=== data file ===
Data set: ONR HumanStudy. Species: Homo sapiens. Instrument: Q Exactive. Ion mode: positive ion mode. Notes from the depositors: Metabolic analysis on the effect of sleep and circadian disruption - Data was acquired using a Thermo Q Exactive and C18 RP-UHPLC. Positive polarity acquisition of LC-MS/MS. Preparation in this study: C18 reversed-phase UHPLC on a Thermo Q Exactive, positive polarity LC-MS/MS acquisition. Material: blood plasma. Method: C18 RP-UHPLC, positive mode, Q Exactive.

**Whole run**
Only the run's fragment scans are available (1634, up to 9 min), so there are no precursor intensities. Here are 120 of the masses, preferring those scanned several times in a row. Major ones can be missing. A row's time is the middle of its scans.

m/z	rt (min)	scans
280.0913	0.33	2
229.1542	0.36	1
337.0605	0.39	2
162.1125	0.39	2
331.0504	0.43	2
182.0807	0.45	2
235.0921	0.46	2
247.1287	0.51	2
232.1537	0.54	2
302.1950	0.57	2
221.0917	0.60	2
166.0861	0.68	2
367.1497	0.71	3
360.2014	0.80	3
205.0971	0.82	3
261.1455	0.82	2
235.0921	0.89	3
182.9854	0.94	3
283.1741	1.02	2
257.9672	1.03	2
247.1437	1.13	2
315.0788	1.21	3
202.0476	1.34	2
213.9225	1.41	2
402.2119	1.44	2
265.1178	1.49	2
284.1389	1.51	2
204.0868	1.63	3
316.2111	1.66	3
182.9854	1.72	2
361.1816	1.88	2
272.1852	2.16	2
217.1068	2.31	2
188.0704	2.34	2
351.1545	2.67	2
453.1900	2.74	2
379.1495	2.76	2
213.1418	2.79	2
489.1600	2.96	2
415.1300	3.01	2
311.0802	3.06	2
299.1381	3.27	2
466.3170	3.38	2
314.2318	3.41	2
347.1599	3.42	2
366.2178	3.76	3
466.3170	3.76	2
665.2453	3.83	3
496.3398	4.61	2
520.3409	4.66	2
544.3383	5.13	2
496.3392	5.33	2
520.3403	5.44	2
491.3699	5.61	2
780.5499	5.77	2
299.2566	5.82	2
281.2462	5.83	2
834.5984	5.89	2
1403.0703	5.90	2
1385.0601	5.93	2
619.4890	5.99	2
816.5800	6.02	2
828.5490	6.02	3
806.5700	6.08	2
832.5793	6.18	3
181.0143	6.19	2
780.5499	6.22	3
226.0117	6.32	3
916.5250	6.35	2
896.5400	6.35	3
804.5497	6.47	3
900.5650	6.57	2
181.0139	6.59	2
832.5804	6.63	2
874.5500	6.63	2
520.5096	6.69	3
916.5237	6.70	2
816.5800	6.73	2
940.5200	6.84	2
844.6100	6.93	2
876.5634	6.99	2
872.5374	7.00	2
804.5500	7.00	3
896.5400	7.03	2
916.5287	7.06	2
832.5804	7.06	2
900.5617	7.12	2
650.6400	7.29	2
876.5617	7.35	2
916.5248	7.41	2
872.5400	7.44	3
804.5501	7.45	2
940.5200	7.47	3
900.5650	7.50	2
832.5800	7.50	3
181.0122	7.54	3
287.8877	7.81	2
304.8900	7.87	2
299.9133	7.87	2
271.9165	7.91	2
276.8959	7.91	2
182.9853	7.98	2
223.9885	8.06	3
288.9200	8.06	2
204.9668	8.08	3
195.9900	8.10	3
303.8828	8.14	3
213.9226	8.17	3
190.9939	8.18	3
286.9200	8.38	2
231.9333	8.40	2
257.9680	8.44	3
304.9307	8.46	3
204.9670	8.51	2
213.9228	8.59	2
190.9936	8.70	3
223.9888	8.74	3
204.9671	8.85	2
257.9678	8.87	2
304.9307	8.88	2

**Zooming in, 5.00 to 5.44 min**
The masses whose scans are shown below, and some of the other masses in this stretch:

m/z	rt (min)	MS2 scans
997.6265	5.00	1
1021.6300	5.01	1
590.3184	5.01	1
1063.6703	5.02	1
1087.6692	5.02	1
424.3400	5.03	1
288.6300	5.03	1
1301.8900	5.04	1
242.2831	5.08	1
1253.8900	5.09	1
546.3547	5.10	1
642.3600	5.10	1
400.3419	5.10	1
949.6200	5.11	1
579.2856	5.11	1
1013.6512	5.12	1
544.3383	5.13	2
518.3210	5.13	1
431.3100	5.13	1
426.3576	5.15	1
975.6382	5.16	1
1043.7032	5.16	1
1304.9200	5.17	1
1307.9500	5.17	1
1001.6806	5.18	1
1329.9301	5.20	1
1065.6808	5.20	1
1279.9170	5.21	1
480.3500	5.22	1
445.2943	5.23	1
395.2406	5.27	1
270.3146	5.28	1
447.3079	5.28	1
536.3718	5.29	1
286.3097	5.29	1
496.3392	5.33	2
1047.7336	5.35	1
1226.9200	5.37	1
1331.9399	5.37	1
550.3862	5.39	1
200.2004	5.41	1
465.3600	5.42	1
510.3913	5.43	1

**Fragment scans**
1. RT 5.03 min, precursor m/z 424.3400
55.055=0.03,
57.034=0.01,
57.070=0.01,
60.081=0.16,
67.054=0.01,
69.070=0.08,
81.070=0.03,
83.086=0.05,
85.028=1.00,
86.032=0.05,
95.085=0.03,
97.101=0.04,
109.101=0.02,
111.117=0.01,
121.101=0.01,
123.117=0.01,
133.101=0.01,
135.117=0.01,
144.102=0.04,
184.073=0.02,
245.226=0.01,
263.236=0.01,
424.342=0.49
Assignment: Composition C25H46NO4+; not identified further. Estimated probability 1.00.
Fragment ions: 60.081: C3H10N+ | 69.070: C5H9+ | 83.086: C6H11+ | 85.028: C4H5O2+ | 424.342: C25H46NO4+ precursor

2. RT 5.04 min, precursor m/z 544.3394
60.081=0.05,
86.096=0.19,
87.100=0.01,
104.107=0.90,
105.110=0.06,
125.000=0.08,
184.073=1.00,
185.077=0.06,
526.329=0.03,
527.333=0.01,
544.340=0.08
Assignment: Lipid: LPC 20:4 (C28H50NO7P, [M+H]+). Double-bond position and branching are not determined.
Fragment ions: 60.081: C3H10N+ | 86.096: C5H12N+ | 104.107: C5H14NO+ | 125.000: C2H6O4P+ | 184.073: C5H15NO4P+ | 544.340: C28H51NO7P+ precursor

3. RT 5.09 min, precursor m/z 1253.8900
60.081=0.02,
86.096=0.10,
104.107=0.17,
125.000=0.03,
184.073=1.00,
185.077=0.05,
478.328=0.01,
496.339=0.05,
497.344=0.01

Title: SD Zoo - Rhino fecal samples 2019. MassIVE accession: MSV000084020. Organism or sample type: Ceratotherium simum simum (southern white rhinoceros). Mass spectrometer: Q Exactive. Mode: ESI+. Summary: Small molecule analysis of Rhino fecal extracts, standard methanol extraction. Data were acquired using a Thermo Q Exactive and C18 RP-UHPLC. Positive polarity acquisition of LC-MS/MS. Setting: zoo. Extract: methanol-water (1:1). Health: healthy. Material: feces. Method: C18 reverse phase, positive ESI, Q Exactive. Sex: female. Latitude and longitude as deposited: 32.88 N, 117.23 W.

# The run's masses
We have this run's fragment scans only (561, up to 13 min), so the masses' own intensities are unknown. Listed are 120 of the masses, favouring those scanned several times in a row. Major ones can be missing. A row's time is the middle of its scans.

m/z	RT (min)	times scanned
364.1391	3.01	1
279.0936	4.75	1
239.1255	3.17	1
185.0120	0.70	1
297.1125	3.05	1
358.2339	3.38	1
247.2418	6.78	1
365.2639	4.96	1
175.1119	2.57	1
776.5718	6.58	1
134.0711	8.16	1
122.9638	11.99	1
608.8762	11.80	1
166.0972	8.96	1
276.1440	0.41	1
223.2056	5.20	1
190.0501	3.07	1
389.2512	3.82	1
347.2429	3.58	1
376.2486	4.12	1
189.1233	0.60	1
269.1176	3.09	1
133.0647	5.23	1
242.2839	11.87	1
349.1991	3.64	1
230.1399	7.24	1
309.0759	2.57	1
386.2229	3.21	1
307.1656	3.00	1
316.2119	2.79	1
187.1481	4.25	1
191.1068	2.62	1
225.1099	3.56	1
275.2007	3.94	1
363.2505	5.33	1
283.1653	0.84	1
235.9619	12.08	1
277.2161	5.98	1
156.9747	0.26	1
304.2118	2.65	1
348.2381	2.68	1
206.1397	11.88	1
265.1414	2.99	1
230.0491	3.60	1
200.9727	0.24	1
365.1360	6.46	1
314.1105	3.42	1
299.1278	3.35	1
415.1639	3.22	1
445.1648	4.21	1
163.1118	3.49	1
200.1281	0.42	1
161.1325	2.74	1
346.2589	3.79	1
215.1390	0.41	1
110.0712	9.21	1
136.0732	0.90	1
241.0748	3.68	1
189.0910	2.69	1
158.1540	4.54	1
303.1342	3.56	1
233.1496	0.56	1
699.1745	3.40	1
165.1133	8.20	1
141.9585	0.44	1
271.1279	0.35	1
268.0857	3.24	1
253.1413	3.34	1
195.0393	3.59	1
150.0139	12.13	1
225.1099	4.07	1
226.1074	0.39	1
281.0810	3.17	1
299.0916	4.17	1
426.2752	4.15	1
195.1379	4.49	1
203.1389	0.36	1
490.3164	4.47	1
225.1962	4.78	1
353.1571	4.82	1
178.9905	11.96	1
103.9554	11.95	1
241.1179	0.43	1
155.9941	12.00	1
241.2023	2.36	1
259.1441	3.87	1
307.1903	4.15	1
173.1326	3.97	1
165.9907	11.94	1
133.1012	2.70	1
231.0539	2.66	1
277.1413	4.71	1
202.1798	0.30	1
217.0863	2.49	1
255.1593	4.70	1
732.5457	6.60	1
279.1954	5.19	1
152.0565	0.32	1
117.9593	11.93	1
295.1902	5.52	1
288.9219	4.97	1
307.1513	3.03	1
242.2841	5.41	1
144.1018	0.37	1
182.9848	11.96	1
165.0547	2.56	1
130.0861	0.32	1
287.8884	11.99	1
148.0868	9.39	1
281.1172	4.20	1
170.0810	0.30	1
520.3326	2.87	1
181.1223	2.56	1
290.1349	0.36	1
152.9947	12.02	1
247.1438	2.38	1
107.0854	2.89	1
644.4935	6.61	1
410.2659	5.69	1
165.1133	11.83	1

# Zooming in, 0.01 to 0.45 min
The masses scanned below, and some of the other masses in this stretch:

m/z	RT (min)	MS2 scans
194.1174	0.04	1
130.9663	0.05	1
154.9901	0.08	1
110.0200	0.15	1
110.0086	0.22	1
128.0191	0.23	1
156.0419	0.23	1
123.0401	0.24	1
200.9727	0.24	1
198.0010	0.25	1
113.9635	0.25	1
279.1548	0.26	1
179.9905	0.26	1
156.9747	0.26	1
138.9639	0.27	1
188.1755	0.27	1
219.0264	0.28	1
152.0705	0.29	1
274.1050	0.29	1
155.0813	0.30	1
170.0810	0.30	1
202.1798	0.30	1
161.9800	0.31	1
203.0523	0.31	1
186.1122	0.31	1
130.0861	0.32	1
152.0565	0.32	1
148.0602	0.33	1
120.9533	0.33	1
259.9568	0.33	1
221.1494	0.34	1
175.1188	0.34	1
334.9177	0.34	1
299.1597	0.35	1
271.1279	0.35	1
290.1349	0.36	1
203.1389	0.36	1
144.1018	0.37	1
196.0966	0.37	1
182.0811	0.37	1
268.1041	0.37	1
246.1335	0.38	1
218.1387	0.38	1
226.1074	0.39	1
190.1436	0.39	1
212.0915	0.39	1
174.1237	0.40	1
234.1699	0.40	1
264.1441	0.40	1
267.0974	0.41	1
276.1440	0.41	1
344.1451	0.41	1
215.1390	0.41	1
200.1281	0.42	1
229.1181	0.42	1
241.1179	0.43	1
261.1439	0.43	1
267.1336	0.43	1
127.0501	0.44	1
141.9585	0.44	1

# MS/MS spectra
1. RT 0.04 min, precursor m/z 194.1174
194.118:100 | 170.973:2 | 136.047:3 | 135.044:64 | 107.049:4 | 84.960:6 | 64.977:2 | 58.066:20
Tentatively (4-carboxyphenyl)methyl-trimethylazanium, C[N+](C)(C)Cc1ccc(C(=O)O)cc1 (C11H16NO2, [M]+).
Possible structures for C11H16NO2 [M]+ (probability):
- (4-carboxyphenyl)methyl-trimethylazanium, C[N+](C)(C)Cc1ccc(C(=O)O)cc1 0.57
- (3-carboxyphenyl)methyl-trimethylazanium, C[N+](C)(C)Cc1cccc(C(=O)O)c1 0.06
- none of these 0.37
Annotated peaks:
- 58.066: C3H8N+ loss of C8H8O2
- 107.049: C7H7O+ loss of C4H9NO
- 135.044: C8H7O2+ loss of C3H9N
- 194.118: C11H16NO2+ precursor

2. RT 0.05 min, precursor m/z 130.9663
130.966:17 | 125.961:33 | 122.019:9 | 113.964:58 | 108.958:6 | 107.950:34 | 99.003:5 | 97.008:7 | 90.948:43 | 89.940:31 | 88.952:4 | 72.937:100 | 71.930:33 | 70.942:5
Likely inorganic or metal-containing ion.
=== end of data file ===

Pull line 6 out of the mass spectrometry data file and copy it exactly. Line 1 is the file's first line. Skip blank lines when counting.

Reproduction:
229.1542	0.36	1